With most cinemas closed since March, intrepid fans are finding ways to keep the cinema alive, minus the “go”.
The easiest way is a Netflix watch party. The streaming service provides a link to start your chosen movie simultaneously on multiple computers and a chat function. (Note: When theaters are open again, remember not to chat.)
“It’s not really a temporary replacement for going to the theater – having snacks and being able to (sit) with your friends – but we can watch together and share reactions,” said Lucy Johnson, 16, of Minneapolis, who has hosted several movie nights with friends while isolating at home during the pandemic. “It’s a better experience than just renting a movie on your own.”
Dan Gardner, 68, of Belle Plaine, is one of nine men in a movie club who was born on a golf course four years ago when golfers realized they all wanted to watch movies their women did not want. Mostly retired and in their 60s and 60s, the members would meet for breakfast, then head to the multiplex as a group and kibitz afterwards.
Gardner says their experience deepened following a meeting via Zoom, which brings moviegoers to each other’s homes.
“It definitely brought us closer because some of us only knew each other through golf or maybe only because he was someone else’s friend,” Gardner said. “Now we get to know each other’s families. They’re an incredibly unique and really fun group.
While their prosaically named “Movie Club” is as much about socializing as it is about analyzing movies, some clubs swing wildly in the other direction.
Terry Serres, who is perhaps the local champion of the online cinema discussion, is involved in several groups, including his Esoteric Club Varda/Denis/Akerman, laser-focused on the films of three French-speaking female directors: Agnès Varda, Claire Denis and Chantal. Akerman.
“I’m exploring for myself and if someone else wants too, that’s great,” said Serres, 59, a restoration ecologist who lives in Minneapolis. A few moviegoers joined in to watch and browse related articles and films, and others commented on the group’s Facebook page.
The other companies in Serres are more accessible. Even before COVID-19, he often arranged virtual movie dates with foreign friends, which continued. Additionally, it gathered moviegoers for synchronous viewings of streaming titles such as “The Handmaiden” and “Bringing Up Baby,” with intermissions for refreshments and Facebook Messenger chat. And he’s part of the Long Island Online Cinema Public Group, whose members across the country operate like a book club: They watch the same title individually, then discuss it on Zoom on Saturday afternoons.
These chat sessions can be eye-opening, like when Serres discovered that his dislike of “You Can Count on Me” put him in the minority.
“I like the exchange of ideas within this group. People are smart and very respectful of different opinions and they’re not afraid to disagree,” he said.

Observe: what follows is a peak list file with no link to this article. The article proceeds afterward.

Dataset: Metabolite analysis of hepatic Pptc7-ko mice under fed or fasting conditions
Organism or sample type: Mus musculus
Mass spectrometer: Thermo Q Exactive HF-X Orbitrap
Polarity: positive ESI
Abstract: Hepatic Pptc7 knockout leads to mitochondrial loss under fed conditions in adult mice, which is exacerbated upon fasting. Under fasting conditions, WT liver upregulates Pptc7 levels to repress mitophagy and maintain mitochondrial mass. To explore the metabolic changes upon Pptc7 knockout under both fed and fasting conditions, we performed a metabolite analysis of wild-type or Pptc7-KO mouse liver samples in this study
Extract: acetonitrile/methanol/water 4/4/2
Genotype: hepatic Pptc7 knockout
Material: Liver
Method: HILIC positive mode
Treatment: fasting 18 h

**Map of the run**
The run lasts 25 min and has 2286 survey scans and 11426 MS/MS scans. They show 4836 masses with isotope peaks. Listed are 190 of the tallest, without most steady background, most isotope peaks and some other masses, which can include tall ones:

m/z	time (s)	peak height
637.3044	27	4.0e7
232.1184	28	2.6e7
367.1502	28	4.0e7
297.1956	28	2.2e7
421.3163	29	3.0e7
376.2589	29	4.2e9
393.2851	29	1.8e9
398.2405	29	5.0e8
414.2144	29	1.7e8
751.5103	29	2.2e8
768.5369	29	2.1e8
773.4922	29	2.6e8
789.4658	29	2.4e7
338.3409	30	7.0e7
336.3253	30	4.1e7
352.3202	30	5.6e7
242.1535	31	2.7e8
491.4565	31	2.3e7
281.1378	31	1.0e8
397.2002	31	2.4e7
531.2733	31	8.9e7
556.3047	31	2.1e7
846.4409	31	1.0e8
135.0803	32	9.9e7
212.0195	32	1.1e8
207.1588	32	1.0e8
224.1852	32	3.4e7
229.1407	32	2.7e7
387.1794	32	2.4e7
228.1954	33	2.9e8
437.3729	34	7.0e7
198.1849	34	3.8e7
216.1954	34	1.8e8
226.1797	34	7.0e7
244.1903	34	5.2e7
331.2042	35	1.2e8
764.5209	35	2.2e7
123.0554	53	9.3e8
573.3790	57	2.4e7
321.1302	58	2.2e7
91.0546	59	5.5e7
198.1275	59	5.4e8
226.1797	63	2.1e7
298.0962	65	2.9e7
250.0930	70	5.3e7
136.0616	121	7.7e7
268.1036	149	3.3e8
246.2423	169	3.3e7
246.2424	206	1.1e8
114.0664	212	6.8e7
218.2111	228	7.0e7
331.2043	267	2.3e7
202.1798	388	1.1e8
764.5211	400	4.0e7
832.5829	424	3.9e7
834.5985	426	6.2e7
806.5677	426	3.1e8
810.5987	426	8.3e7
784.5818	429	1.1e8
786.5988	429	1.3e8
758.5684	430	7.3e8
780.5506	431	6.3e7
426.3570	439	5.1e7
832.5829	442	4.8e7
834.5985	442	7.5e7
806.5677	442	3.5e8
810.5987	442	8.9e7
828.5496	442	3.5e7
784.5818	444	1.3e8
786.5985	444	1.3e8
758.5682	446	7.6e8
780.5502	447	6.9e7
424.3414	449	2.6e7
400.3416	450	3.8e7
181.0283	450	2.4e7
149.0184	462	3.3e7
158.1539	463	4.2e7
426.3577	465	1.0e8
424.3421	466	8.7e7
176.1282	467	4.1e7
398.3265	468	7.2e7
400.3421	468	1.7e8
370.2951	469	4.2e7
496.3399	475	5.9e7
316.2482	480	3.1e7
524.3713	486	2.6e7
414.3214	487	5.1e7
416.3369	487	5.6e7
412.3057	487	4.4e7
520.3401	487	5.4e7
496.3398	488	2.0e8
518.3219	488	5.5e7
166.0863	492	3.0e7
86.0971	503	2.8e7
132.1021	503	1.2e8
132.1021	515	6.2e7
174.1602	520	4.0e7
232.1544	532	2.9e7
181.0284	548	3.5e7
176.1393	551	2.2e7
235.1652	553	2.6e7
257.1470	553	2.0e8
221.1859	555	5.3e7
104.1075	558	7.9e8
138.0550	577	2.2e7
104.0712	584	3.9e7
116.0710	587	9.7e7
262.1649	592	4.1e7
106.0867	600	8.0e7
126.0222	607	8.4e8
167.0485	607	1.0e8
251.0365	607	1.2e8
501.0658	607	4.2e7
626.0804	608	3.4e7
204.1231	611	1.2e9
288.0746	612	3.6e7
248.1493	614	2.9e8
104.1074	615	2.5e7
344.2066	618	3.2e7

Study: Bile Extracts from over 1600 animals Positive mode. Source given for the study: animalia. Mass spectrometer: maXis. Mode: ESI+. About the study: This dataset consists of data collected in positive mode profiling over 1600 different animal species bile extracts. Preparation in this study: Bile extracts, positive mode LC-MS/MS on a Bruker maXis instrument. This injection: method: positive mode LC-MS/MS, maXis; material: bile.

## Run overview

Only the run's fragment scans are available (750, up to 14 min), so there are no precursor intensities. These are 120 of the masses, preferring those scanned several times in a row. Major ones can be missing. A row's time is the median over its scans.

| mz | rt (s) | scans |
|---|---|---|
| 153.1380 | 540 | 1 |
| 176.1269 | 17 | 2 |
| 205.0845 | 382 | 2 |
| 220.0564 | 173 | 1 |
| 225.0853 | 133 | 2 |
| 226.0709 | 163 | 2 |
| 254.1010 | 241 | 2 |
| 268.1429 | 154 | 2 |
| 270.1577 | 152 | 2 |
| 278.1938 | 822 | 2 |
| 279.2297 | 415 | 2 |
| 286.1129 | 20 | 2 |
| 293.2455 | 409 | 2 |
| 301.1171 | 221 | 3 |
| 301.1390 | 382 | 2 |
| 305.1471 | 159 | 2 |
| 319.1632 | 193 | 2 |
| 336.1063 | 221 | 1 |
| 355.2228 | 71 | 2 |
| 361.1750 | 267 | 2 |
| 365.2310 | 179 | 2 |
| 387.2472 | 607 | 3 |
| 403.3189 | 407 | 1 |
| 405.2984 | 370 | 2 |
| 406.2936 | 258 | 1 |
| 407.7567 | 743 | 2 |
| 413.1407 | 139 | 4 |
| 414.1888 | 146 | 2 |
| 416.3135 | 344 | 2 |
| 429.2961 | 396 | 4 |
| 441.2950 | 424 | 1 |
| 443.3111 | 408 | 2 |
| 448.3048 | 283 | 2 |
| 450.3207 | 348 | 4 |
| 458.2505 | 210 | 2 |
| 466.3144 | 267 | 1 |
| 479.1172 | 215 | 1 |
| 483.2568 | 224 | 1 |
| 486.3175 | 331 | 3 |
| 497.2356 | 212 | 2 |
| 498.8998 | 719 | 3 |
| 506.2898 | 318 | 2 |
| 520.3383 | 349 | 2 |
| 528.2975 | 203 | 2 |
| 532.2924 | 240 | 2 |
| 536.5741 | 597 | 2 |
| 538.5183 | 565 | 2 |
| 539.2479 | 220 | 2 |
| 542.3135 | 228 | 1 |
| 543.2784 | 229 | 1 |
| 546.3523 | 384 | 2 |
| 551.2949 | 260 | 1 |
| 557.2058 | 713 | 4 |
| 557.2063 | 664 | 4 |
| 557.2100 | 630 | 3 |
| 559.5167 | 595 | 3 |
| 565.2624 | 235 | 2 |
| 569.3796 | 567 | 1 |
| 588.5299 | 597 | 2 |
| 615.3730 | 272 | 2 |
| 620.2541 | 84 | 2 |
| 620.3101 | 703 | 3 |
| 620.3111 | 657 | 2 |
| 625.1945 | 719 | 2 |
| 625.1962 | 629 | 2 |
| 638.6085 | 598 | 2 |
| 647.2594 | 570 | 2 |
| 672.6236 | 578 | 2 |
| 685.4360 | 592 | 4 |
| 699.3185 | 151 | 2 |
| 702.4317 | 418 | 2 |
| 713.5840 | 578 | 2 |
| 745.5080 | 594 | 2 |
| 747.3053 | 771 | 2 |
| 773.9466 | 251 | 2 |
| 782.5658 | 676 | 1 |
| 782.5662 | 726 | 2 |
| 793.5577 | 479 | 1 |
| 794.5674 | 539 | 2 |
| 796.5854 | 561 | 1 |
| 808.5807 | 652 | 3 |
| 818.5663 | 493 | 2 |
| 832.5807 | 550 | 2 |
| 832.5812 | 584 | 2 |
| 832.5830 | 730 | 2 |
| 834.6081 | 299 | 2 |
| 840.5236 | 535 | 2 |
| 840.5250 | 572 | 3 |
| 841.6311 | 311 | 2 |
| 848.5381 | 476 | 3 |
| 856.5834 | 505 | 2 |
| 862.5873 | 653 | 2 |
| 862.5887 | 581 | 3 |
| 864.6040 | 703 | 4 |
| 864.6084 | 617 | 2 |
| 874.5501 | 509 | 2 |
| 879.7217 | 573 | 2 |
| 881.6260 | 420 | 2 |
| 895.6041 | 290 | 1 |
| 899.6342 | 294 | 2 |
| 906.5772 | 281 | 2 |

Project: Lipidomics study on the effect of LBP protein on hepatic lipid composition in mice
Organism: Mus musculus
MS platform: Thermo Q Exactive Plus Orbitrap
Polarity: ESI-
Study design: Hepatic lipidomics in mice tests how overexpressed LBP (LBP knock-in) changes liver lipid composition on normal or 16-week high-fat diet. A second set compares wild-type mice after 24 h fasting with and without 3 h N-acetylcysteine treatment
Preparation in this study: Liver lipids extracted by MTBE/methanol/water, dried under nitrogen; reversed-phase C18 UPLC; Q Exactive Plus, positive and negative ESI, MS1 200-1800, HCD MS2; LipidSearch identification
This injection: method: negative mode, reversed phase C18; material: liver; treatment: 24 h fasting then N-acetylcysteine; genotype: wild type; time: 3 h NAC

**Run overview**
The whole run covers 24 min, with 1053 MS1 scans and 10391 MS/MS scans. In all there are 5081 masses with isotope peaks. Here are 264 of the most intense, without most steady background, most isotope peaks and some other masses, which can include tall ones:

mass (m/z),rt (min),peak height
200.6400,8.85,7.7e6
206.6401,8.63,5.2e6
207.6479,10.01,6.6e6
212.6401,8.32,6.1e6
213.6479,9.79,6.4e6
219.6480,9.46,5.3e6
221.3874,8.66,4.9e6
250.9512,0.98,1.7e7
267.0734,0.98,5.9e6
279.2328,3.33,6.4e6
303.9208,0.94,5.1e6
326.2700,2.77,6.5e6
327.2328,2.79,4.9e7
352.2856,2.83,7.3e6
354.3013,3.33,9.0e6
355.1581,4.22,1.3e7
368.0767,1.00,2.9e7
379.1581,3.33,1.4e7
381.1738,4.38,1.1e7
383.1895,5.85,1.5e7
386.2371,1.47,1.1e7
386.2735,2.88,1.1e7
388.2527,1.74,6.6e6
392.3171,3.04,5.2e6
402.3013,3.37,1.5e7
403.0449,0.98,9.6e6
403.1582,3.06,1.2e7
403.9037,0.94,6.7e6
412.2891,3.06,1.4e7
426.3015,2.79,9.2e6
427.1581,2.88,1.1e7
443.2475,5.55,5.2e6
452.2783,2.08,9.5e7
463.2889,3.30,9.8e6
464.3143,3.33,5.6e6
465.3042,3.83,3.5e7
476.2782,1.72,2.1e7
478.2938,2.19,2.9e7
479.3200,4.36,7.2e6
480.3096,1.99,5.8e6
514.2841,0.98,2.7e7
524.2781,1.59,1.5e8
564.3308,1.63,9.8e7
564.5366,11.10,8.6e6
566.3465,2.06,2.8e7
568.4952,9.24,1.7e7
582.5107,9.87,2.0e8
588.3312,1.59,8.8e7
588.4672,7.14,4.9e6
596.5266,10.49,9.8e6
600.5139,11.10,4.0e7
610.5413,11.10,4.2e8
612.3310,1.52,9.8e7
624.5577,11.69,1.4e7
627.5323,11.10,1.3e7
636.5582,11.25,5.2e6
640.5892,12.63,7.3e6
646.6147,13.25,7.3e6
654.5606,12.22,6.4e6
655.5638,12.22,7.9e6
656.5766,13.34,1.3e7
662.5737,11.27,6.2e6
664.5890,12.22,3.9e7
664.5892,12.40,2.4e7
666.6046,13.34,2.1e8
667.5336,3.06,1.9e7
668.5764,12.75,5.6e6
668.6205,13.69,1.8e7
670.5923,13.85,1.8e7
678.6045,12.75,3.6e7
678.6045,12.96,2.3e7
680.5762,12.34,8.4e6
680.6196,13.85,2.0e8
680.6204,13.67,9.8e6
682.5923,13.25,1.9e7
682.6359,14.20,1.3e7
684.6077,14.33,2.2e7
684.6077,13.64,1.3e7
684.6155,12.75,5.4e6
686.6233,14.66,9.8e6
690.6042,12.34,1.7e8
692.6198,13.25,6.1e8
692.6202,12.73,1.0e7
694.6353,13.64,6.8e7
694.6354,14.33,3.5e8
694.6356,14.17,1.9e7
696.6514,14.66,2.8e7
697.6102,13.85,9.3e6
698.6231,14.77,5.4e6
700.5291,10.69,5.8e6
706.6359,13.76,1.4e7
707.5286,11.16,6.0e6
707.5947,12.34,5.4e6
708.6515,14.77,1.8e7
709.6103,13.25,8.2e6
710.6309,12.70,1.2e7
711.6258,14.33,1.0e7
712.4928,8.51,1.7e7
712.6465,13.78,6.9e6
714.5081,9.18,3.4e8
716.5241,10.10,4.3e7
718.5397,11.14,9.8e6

After a 2019 where he vigilantly followed what turned out to be a banner year for movies, Serres said the clubs helped him stay involved in a fractured and bewildered 2020.
“Last year, when I was so into the movies, I was impatient for them to come here,” said Serres, who tracked down two pre-screenings of “Portrait of a Lady on Fire” and jokes that loving him is a prerequisite to being his friend. “I was aware of what was coming out and what their possible virtues and appeals might be. This year I haven’t taken the pulse of that at all.
Even as he pursues the socialization of films online, Serres said it inevitably reinforces a singular feeling: “I love the theatrical experience.”
Peter Schilling, a freelance writer who has done film advertising, tries to capture some of that experience. Just over a week ago, he hosted a private Facebook group to get closer to the social side of watching Spike Lee’s “Da 5 Bloods,” the most highly genealogical movie to open since theaters closed.
“It was one of the few times there was a new streaming release that was exciting,” said Schilling, who also hosts Moon Palace Books’ Cinema Book Club. “Normally we can talk about it, but we’re all social distancing so I don’t meet anyone in cafes or obviously see anyone in theatres.”
Enter his “Da 5 Bloods” club, to which he has invited a few dozen moviegoers. Schilling said, “I wanted to replicate as best I could that charge you get right after a new movie comes out. It’s a lot of fun when you anticipate the opening and can’t wait to see it.
Schilling’s theater owner buddies invited him to physically distant screenings while their theaters were closed to the public. But, like others who have hosted events online, he said nothing can replace a good movie with a fan room.
As theaters begin to open and big hits like ‘Mulan’ and ‘Tenet’ are slated for July, fans say they can’t wait to get back to multiplexes once they feel safe. .